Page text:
Risking cancer to avoid nano-sunscreen and heads-up on SKA and World TB Day

Media bulletins

Welcome back – this is my first 2012 bulletin for journalists interested in science.

Australians risking skin cancer to avoid nanoparticles

And yet the latest research reported in Perth this week suggests they have little to fear from ‘nano-sunscreens’.

More than three in five Australians are concerned enough about the health implications of nanoparticles in sunscreens to want to know more about their impact. And while the initial scientific information released suggests little cause for alarm, it does justify the community’s confusion.

That’s the message that emerges from a survey and three research papers on nanoparticles in sunscreens presented at the 2012 International Conference on Nanoscience and Nanotechnology (ICONN) in Perth this week.

Researchers also reported that claims of the dangers of nano metal oxides in sunscreen might be overstated. A team from RMIT and Nanosafe Australia released studies using human cells that show zinc oxide and titanium oxide particles used in sunscreens are as well-tolerated as zinc ions and conventional chemical sunscreens in human cell test systems.

The Cancer Council of Australia reports that we have one of the highest rates of skin cancer in the world, with over 440,000 people receiving medical treatment for skin cancers each year, and over 1,700 people dying of all types of skin cancer annually. The full release is online here.

SKA announcement expected soon

Australia is bidding against South Africa and New Zealand to be the home of the Square Kilometre Array – the biggest, most sensitive telescope ever built. It’s a $2 billion project.

The word was that the decision will be announced this month. I’m now hearing suggestions that we’ll be waiting until April.

If you’re going to be reporting on this, we’ve got lots of background info – take a look at our collection of astronomy stories in print and on our website. In particular take a look at the sections on radio astronomy and the Square Kilometre Array.

Leaders of science meeting in Vancouver – AAAS Conference 2012

The AAAS (American Association for the Advancement of Science) conference is the largest general science conference in the world and there’s always a big media contingent.

We’re holding an informal dinner for journalists at the conference in Vancouver this year. It will be on Sunday 19 February.

If you’re planning to be in Vancouver for the conference, we may have still have room for you at dinner.

Email niall@scienceinpublic.com.au for more info.

Tasmanian scientist home from the LHC

Allan Clark grew up in Tassie, but for 20 years he’s been based in Switzerland at CERN – and he’s been working with the Large Hadron Collider.

He’s the Director of the Department of Particle Physics at the University of Geneva and a Fellow at CERN.

His research has concentrated on the collision of hadrons at the highest possible energies, using particle accelerators. With his team, he’s made major contributions to our understanding of particle physics.

He’s visiting Tasmania next week and giving some public lectures – 14 Feb in Hobart, and 15 Feb in Launceston.

The Large Hadron Collider: Revealing the fundamental nature of our world

In a 27 kilometre-long circular tunnel beneath the Franco-Swiss border sits the world’s largest physics experiment: the Large Hadron Collider. This experiment aims to uncover some of the remaining secrets of our Universe, illuminating the nature of the fundamental forces and particles that make up our world.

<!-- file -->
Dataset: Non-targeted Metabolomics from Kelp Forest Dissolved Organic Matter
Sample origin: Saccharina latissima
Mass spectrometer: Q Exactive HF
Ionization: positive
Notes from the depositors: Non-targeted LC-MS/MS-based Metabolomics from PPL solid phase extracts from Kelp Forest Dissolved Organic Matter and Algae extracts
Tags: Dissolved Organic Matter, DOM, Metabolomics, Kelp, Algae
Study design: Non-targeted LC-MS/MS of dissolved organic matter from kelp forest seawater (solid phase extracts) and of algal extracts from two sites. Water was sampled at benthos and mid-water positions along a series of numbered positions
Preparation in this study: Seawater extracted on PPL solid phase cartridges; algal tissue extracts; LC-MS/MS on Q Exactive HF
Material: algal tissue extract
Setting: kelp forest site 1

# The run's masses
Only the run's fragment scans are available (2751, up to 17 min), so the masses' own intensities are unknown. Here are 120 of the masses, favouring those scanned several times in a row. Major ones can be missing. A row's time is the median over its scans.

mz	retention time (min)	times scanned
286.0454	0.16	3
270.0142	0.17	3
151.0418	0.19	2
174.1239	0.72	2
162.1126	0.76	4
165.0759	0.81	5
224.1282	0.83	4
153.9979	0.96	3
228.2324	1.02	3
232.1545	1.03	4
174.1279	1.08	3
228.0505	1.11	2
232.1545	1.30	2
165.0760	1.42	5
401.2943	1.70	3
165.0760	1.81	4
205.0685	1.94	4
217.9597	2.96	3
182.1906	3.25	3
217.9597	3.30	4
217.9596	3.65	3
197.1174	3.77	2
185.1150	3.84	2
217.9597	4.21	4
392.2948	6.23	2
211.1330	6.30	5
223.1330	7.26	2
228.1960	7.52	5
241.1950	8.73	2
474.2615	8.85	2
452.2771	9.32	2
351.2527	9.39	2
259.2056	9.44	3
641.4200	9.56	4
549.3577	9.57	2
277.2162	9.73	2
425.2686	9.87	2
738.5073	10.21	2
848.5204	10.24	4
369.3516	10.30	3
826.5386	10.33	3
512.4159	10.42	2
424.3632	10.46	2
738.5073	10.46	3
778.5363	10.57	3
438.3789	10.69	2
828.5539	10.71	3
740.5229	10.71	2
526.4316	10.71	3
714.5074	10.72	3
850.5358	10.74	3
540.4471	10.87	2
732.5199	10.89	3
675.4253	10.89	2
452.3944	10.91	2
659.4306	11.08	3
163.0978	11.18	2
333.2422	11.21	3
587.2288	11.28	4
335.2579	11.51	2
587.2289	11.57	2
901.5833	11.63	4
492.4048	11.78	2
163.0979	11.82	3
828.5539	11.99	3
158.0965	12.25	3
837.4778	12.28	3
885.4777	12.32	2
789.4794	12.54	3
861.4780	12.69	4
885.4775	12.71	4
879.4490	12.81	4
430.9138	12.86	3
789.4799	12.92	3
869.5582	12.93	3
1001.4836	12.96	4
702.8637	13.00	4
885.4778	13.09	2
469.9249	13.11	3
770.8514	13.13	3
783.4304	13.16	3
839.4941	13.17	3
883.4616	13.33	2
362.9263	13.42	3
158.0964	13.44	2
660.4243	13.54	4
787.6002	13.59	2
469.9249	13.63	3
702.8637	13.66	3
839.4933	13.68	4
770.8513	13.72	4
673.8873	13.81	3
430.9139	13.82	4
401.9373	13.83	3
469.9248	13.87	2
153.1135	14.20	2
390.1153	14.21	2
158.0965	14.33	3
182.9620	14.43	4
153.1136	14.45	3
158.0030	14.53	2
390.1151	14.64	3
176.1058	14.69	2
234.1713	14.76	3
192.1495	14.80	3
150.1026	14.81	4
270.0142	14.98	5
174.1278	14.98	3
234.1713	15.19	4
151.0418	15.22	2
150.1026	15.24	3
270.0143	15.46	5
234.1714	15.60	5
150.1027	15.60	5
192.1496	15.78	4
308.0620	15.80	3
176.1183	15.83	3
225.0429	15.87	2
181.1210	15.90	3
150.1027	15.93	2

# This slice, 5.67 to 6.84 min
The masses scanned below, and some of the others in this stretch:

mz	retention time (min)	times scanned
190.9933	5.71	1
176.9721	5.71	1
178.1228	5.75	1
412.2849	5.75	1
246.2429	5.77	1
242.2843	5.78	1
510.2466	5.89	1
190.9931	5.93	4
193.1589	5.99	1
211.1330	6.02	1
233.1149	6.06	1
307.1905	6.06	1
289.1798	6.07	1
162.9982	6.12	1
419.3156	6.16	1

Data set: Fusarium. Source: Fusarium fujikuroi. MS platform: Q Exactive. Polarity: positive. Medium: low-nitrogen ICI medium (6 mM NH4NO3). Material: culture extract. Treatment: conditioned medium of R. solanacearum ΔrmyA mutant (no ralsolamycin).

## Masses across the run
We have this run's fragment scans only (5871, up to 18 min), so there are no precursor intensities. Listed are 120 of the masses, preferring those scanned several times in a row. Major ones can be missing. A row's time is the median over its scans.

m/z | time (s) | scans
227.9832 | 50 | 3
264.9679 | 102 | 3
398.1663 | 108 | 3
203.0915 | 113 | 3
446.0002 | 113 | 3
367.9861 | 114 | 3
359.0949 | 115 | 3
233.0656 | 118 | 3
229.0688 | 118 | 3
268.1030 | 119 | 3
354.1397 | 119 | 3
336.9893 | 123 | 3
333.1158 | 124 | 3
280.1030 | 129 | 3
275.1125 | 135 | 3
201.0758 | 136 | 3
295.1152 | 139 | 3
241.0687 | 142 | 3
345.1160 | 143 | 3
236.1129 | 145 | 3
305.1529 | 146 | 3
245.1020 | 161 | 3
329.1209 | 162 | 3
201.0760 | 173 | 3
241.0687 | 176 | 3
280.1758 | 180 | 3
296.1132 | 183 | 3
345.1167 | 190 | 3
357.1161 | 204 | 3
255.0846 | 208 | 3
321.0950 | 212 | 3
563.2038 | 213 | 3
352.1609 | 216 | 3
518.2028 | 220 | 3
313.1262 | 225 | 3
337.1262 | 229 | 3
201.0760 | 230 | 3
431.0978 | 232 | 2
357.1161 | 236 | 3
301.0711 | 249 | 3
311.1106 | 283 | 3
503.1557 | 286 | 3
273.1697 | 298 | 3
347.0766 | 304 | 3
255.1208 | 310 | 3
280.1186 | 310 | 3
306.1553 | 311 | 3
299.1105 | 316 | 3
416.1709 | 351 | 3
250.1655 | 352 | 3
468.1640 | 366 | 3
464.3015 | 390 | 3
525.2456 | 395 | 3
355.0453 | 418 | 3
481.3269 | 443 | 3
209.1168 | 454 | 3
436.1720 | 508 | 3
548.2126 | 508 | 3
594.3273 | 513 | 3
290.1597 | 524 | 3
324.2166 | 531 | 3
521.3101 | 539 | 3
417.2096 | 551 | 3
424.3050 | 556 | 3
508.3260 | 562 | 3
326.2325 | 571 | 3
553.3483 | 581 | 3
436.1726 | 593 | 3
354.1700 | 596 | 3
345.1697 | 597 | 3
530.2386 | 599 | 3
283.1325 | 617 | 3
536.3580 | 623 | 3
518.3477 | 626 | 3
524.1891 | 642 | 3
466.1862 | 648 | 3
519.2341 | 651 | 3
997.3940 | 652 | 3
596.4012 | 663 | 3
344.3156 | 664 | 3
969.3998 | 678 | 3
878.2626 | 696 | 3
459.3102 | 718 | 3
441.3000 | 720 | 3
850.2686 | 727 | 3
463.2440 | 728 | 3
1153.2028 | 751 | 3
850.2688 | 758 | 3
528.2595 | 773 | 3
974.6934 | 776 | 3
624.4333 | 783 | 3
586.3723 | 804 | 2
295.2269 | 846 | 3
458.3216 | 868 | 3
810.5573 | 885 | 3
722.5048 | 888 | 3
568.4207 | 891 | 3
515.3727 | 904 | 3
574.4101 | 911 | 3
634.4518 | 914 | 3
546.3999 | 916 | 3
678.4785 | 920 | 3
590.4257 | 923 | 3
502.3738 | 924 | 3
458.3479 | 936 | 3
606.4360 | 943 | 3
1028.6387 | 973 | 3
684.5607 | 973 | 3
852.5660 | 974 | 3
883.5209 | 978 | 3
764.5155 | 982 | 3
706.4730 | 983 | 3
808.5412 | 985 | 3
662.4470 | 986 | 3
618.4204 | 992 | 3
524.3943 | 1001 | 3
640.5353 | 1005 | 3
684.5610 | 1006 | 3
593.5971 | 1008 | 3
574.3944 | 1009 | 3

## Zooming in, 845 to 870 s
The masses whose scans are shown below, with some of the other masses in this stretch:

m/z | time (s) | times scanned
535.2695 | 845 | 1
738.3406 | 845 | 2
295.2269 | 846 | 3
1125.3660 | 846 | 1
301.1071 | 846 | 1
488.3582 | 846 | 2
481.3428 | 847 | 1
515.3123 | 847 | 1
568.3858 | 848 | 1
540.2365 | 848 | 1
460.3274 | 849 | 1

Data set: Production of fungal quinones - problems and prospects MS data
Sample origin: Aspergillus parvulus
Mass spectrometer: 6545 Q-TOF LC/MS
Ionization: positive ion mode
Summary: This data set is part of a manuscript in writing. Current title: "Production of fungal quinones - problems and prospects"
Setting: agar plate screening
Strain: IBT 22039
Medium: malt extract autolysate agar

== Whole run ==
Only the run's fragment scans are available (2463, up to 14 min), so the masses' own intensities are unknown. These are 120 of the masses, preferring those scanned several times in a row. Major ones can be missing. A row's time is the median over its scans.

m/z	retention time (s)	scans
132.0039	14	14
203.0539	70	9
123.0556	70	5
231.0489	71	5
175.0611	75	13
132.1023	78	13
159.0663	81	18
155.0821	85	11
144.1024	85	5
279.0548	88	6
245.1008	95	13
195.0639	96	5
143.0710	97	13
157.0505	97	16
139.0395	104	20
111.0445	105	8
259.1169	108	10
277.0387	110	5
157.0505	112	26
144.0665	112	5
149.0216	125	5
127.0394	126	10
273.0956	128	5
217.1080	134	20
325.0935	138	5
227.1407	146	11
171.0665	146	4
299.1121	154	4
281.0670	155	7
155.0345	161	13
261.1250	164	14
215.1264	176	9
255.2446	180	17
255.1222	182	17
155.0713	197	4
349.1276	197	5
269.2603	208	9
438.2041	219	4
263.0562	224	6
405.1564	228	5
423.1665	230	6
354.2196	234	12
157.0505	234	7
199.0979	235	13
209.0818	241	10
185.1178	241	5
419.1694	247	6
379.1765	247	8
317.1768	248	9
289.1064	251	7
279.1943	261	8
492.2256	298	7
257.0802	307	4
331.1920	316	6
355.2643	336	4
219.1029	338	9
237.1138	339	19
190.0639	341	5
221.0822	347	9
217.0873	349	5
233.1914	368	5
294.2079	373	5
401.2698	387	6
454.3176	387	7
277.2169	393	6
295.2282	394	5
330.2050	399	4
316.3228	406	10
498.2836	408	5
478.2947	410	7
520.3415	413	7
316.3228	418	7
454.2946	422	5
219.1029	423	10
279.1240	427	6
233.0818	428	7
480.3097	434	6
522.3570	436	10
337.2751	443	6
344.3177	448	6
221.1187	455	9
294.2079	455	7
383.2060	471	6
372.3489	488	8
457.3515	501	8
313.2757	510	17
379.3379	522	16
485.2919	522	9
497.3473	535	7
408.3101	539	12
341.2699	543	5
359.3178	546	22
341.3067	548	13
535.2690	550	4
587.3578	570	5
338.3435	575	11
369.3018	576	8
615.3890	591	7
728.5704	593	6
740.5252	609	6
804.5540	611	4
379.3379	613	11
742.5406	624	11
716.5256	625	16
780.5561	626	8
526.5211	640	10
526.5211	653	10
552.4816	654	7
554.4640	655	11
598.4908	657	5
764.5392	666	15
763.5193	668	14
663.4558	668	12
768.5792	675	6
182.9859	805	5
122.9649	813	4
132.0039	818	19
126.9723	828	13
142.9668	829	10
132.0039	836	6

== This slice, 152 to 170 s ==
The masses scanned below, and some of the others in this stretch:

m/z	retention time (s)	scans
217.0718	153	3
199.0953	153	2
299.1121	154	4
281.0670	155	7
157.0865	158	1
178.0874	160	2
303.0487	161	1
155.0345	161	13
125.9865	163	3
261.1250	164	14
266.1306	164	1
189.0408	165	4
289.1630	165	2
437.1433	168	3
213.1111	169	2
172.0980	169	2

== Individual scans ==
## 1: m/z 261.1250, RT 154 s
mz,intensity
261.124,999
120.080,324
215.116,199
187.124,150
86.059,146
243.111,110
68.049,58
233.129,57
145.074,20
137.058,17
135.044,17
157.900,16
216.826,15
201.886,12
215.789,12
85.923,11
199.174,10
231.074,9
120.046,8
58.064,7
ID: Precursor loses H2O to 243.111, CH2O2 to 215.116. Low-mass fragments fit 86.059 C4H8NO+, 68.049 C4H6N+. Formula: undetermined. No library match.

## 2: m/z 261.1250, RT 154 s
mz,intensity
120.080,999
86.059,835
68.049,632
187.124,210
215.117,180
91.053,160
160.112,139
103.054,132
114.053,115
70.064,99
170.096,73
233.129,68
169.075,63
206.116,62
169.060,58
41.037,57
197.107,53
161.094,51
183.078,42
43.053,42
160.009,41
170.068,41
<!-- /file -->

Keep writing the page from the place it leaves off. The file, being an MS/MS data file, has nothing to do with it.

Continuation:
Allan’s talk will outline the Standard Model, currently our best physical theory of matter and forces, and then describe some of the first physics results from colliding protons close to the speed of light inside the Large Hadron Collider.

Australian scientists fight TB – World TB Day, March 24

  • In 2010 8.8 million people became ill with TB and 1.4 million people died from the disease.
  • TB is the number four cause of death among women worldwide.
  • In Australia, TB still infects around 1,000 people each year.

But we’ve had some successes: since 1995, 46 million people have been successfully treated and up to 6.8 million lives saved through short-course chemotherapy.

In the lead-up to World TB Day on March 24, the Centenary Institute will be promoting the WHO’s StopTB campaign by talking about the work Australian scientists are doing on prevention and a cure for TB with institutes in Vietnam and China. We’ll have some news stories through March.

More information about the Centenary Institute’s campaign at www.tb.org.au or follow @CentenaryInst on Twitter.

Hone your communication skills at the ASC conference

Australia’s science writers and communicators are meeting in a few weeks at the 2012 Australian Science Communicators Conference in Sydney from Monday 27 February to Wednesday 29 February.

Most of Australia’s Chief Scientists will be there including the big cheese of Australian science himself, Ian Chubb.

Registration is still open – more details, and a full conference program, at: www.2012conf.asc.asn.au

Maths for the future: Keep Australia competitive

Researchers are calling for action to save maths.

Chief Scientist Ian Chubb says there’s a crisis in the classroom, where the supply of graduates in maths, statistics and science falling far behind demand.

Doug Hilton, Director of the Walter and Eliza Hall Institute (WEHI) says that medical research discoveries in cancer and other diseases are driven by highly skilled maths-trained scientists, particularly in the growing field of bioinformatics.

Nobel Laureate Brian Schmidt says that maths education was vital to the mining and construction industry.

They all spoke at a two-day forum called “Maths for the future: Keep Australia competitive” held this week in Canberra by the Australian Mathematical Sciences Institute.

For more, contact AMSI: http://www.amsi.org.au/main/contact-us